New York Public Library Gets a Makeover this Summer

Written By Liam Delaney | December 19, 2012
2019%2f09%2f13%2f12%2f21%2f13%2f6ca7c403 7320 4e9a 9d1a dcaf27b81670%2ffile

It has been 10 months since the New York Public Library announced plans for a $300 million renovation of the classic  Fifth Avenue building. In that time it has faced waves of controversy, with scholars and writers accusing the library of abandoning its commitment to research and people wondering what in fact the new building will look like. Luckily, the latter question has been answered with newly revealed renderings of the new contemporary design.

The library chose renowned British architect Norman Foster to design the new space. The renovation calls for opening the building’s central channel from the Fifth Avenue entrance to the other side facing Bryant Park. The space at the back is currently occupied by seven floors of stacks closed off to the public. Mr. Foster’s plan is to replace this space with a four-level atrium, complete with bookshelves, seating areas, and desks all overlooking Bryant Park. The renovation also plans to convert the second-floor office spaces and storage rooms into work space capable of accommodating 300 writers, researchers, and scholars. Lastly there will also be a revamped children’s space, a new center for teenagers, and below ground education spaces.

Unfortunately the plan has not arrived without controversy. Initially people were worried because of plans to move most of the books in the stacks to a storage facility in New Jersey to make room for the new circulating library. The library responded by recently revising the plan with the help of an $8 million donation. The revision creates more space for the books beneath the circulating library, allowing 3.3 million of the research library’s books to remain on site. Furthermore, many people were worried that the redesign would turn the library into a glorified Starbuck’s, but Mr. Foster, who has enormous experience with designing contemporary additions to historic buildings, said, “This is not an attempt to mimic that design, but to respect it.”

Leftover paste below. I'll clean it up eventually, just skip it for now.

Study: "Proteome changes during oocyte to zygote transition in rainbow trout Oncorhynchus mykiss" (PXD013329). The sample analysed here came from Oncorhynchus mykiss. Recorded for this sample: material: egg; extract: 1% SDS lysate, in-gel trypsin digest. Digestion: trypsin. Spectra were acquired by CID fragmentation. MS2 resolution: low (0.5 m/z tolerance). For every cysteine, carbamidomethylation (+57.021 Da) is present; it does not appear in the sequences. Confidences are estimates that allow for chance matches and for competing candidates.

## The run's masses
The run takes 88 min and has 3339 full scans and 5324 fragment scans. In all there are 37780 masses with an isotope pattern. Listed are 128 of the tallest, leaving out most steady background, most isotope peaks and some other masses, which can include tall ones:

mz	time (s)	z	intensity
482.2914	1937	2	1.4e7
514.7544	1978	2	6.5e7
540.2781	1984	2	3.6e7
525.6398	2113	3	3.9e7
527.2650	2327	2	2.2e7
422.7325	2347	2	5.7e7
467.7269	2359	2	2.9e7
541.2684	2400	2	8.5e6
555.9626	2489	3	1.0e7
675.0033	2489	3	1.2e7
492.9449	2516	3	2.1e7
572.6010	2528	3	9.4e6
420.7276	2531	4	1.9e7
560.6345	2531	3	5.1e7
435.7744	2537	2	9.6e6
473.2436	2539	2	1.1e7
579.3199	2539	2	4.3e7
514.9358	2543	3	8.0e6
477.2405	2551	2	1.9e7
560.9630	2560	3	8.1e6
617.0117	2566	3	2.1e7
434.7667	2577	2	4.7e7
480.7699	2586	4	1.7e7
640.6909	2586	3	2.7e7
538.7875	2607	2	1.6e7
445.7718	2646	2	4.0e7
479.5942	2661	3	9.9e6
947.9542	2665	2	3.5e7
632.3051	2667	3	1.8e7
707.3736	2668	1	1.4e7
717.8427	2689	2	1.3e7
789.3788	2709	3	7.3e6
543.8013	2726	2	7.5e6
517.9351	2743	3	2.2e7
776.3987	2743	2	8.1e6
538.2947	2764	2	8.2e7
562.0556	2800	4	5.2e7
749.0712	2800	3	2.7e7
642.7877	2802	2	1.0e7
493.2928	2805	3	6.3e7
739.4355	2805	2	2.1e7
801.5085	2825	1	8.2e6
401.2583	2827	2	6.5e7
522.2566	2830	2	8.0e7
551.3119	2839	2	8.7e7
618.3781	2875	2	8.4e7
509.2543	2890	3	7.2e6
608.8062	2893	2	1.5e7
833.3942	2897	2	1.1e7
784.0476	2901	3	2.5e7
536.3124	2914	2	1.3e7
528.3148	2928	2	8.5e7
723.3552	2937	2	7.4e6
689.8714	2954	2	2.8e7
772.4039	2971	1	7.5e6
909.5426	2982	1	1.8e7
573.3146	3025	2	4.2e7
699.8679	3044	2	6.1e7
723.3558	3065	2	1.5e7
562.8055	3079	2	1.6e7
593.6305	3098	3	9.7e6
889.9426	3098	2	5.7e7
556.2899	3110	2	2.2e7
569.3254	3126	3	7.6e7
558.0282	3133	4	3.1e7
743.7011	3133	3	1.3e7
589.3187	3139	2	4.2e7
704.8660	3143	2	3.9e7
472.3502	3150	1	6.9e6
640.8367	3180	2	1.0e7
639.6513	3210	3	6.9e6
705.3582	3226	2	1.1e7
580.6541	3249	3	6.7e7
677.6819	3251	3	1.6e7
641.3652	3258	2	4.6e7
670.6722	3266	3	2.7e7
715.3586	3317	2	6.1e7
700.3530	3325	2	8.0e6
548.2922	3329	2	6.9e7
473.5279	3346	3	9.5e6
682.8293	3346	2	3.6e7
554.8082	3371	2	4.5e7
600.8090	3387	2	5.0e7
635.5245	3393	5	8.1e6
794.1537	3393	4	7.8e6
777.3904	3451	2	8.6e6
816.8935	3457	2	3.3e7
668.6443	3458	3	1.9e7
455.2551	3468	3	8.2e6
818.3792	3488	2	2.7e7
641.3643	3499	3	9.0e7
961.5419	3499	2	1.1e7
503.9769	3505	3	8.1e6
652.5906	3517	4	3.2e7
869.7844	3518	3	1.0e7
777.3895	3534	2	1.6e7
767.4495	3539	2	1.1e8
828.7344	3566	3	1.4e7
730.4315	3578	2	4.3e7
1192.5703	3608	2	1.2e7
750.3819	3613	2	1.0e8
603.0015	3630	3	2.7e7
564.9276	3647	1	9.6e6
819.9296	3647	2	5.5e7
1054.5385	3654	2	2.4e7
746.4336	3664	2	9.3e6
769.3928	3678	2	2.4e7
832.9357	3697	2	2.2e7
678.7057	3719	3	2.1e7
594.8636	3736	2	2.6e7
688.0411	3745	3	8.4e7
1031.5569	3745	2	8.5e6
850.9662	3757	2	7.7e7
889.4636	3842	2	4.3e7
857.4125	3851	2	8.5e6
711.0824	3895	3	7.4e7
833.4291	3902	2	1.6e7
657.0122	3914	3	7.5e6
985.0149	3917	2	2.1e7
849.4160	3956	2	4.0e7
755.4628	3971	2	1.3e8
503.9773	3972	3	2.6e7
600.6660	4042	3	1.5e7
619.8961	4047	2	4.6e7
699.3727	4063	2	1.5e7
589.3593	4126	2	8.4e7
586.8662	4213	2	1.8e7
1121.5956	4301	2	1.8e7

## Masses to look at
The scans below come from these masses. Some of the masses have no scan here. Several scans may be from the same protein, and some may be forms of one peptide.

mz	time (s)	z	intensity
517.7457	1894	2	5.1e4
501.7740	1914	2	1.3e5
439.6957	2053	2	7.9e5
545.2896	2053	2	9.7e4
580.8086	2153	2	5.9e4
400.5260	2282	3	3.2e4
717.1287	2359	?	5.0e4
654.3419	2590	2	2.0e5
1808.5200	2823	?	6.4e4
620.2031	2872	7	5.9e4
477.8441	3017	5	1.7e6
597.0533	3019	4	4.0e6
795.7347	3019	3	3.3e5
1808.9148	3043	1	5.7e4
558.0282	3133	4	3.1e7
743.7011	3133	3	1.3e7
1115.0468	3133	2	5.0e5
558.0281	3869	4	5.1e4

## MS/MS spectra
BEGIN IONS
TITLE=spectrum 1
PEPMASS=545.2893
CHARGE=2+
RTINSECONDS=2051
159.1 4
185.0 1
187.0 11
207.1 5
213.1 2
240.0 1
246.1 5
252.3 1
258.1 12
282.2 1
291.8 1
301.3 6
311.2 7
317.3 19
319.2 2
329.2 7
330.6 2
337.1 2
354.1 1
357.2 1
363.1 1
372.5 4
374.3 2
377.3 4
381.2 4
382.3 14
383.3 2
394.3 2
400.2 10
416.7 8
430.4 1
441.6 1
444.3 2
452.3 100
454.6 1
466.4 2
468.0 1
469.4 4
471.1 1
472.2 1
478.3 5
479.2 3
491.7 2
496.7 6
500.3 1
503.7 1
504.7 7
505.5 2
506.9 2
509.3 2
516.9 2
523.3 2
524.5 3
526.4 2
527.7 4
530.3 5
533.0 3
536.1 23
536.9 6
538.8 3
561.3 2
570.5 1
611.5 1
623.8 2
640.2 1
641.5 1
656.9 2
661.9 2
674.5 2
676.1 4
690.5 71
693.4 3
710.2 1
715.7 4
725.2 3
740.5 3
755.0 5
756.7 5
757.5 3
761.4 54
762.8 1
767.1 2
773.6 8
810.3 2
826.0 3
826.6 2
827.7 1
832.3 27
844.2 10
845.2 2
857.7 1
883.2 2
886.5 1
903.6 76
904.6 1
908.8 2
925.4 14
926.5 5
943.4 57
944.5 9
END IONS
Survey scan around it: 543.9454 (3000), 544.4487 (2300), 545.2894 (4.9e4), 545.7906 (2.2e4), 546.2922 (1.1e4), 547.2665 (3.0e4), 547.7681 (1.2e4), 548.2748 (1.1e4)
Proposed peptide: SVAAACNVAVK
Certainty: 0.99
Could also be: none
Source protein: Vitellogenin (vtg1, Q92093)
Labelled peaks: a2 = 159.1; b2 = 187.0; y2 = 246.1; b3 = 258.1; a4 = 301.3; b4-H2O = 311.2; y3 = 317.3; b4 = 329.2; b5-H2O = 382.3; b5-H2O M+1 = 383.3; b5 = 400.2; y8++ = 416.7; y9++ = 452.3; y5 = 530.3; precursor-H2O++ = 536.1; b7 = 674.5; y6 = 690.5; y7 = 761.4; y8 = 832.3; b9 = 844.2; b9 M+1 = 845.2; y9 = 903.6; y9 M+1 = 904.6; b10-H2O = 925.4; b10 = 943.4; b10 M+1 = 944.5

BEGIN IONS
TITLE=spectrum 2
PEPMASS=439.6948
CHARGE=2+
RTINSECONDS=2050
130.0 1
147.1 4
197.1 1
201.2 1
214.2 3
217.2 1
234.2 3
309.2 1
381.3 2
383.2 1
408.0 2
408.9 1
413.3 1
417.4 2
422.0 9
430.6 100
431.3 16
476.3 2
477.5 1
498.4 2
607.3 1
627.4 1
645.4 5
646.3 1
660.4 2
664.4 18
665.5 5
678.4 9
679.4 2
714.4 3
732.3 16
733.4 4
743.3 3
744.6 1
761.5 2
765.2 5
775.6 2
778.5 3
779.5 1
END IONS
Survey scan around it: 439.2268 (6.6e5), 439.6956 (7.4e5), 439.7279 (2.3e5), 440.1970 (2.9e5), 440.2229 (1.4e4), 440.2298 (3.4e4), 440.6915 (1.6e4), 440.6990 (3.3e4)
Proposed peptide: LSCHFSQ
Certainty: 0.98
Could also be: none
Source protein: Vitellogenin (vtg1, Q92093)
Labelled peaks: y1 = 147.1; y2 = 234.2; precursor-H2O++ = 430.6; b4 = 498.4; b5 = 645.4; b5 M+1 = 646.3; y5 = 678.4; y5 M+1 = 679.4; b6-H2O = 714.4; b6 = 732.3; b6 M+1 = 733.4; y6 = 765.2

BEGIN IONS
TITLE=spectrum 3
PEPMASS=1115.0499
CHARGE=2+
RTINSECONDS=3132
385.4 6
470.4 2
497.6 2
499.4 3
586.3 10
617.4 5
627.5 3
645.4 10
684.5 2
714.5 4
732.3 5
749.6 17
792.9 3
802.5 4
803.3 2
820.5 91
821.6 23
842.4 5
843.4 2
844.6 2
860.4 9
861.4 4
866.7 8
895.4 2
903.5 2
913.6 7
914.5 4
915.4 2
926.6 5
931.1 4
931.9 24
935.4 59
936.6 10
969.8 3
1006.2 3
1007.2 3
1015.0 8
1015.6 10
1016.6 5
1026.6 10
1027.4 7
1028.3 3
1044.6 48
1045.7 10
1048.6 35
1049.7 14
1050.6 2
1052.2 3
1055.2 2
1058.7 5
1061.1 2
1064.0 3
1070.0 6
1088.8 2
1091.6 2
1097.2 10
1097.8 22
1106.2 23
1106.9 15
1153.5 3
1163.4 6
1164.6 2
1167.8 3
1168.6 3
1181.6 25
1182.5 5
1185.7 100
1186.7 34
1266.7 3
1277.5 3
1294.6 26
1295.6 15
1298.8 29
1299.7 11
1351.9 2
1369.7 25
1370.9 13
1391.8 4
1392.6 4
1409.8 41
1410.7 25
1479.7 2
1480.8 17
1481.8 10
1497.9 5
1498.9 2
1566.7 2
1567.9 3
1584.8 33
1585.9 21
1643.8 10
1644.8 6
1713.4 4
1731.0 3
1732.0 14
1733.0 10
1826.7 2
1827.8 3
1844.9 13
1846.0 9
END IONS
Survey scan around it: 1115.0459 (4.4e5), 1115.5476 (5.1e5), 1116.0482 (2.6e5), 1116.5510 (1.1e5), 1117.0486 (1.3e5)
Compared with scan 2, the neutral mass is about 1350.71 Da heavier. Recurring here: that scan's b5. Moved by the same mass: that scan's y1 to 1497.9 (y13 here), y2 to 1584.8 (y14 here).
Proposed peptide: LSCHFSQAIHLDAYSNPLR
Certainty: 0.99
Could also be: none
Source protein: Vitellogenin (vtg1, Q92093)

The new design is going to consolidate several pieces of The New York Public Library under one roof, including the Mid-Manhattan Circulating Library across the street from the main branch, and the Science, Industry, and Business Library found at 34th Street. This consolidation should save the library about $15 million a year. The buildings that housed these branches will be sold, the proceeds of which will go into the library’s endowment. Officials for the library said that the $300 million estimated cost of the renovation has already been raised, with half the money coming from the city. Construction is slated to begin in the  summer of 2013 with an expected completion date of 2018. Once completed the new library will total 100,000 square feet, making it the largest indoor public space in New York.

Blog Archive


This information is not verified for authenticity or accuracy and is not guaranteed and may not reflect all real estate activity in the market. © 2021 REBNY Listing Service, Inc. All rights reserved. RLS IDX Data display by Elegran LLC. IDX information is provided exclusively for consumers’ personal, non- commercial use and that it may not be used for any purpose other than to identify prospective properties consumers may be interested in purchasing.

Elegran LLC may or may not be the exclusive listing agent of the properties being displayed on All data displayed on is presented for informational purposes only and should be independently confirmed by all customers. All Information is compiled from both public and private sources including, but not limited to the RLS, MLS and ACRIS; each of which is assumed to be reliable. All information displayed is subject to errors and omissions regarding apartment specifications and final sale prices, and further, any unit listed may have had its listing withdrawn without notice subsequent to such information being compiled. No representation is made as to the accuracy of any description (ie: listing, close sale data, and/or building description) of any building or individual unit. All measurements and square footage are approximate and all information herein should be confirmed by customer and/or their attorney. Elegran LLC, its members, affiliates, and contributors adhere to New Your City, New York State, and United States Fair Housing Laws.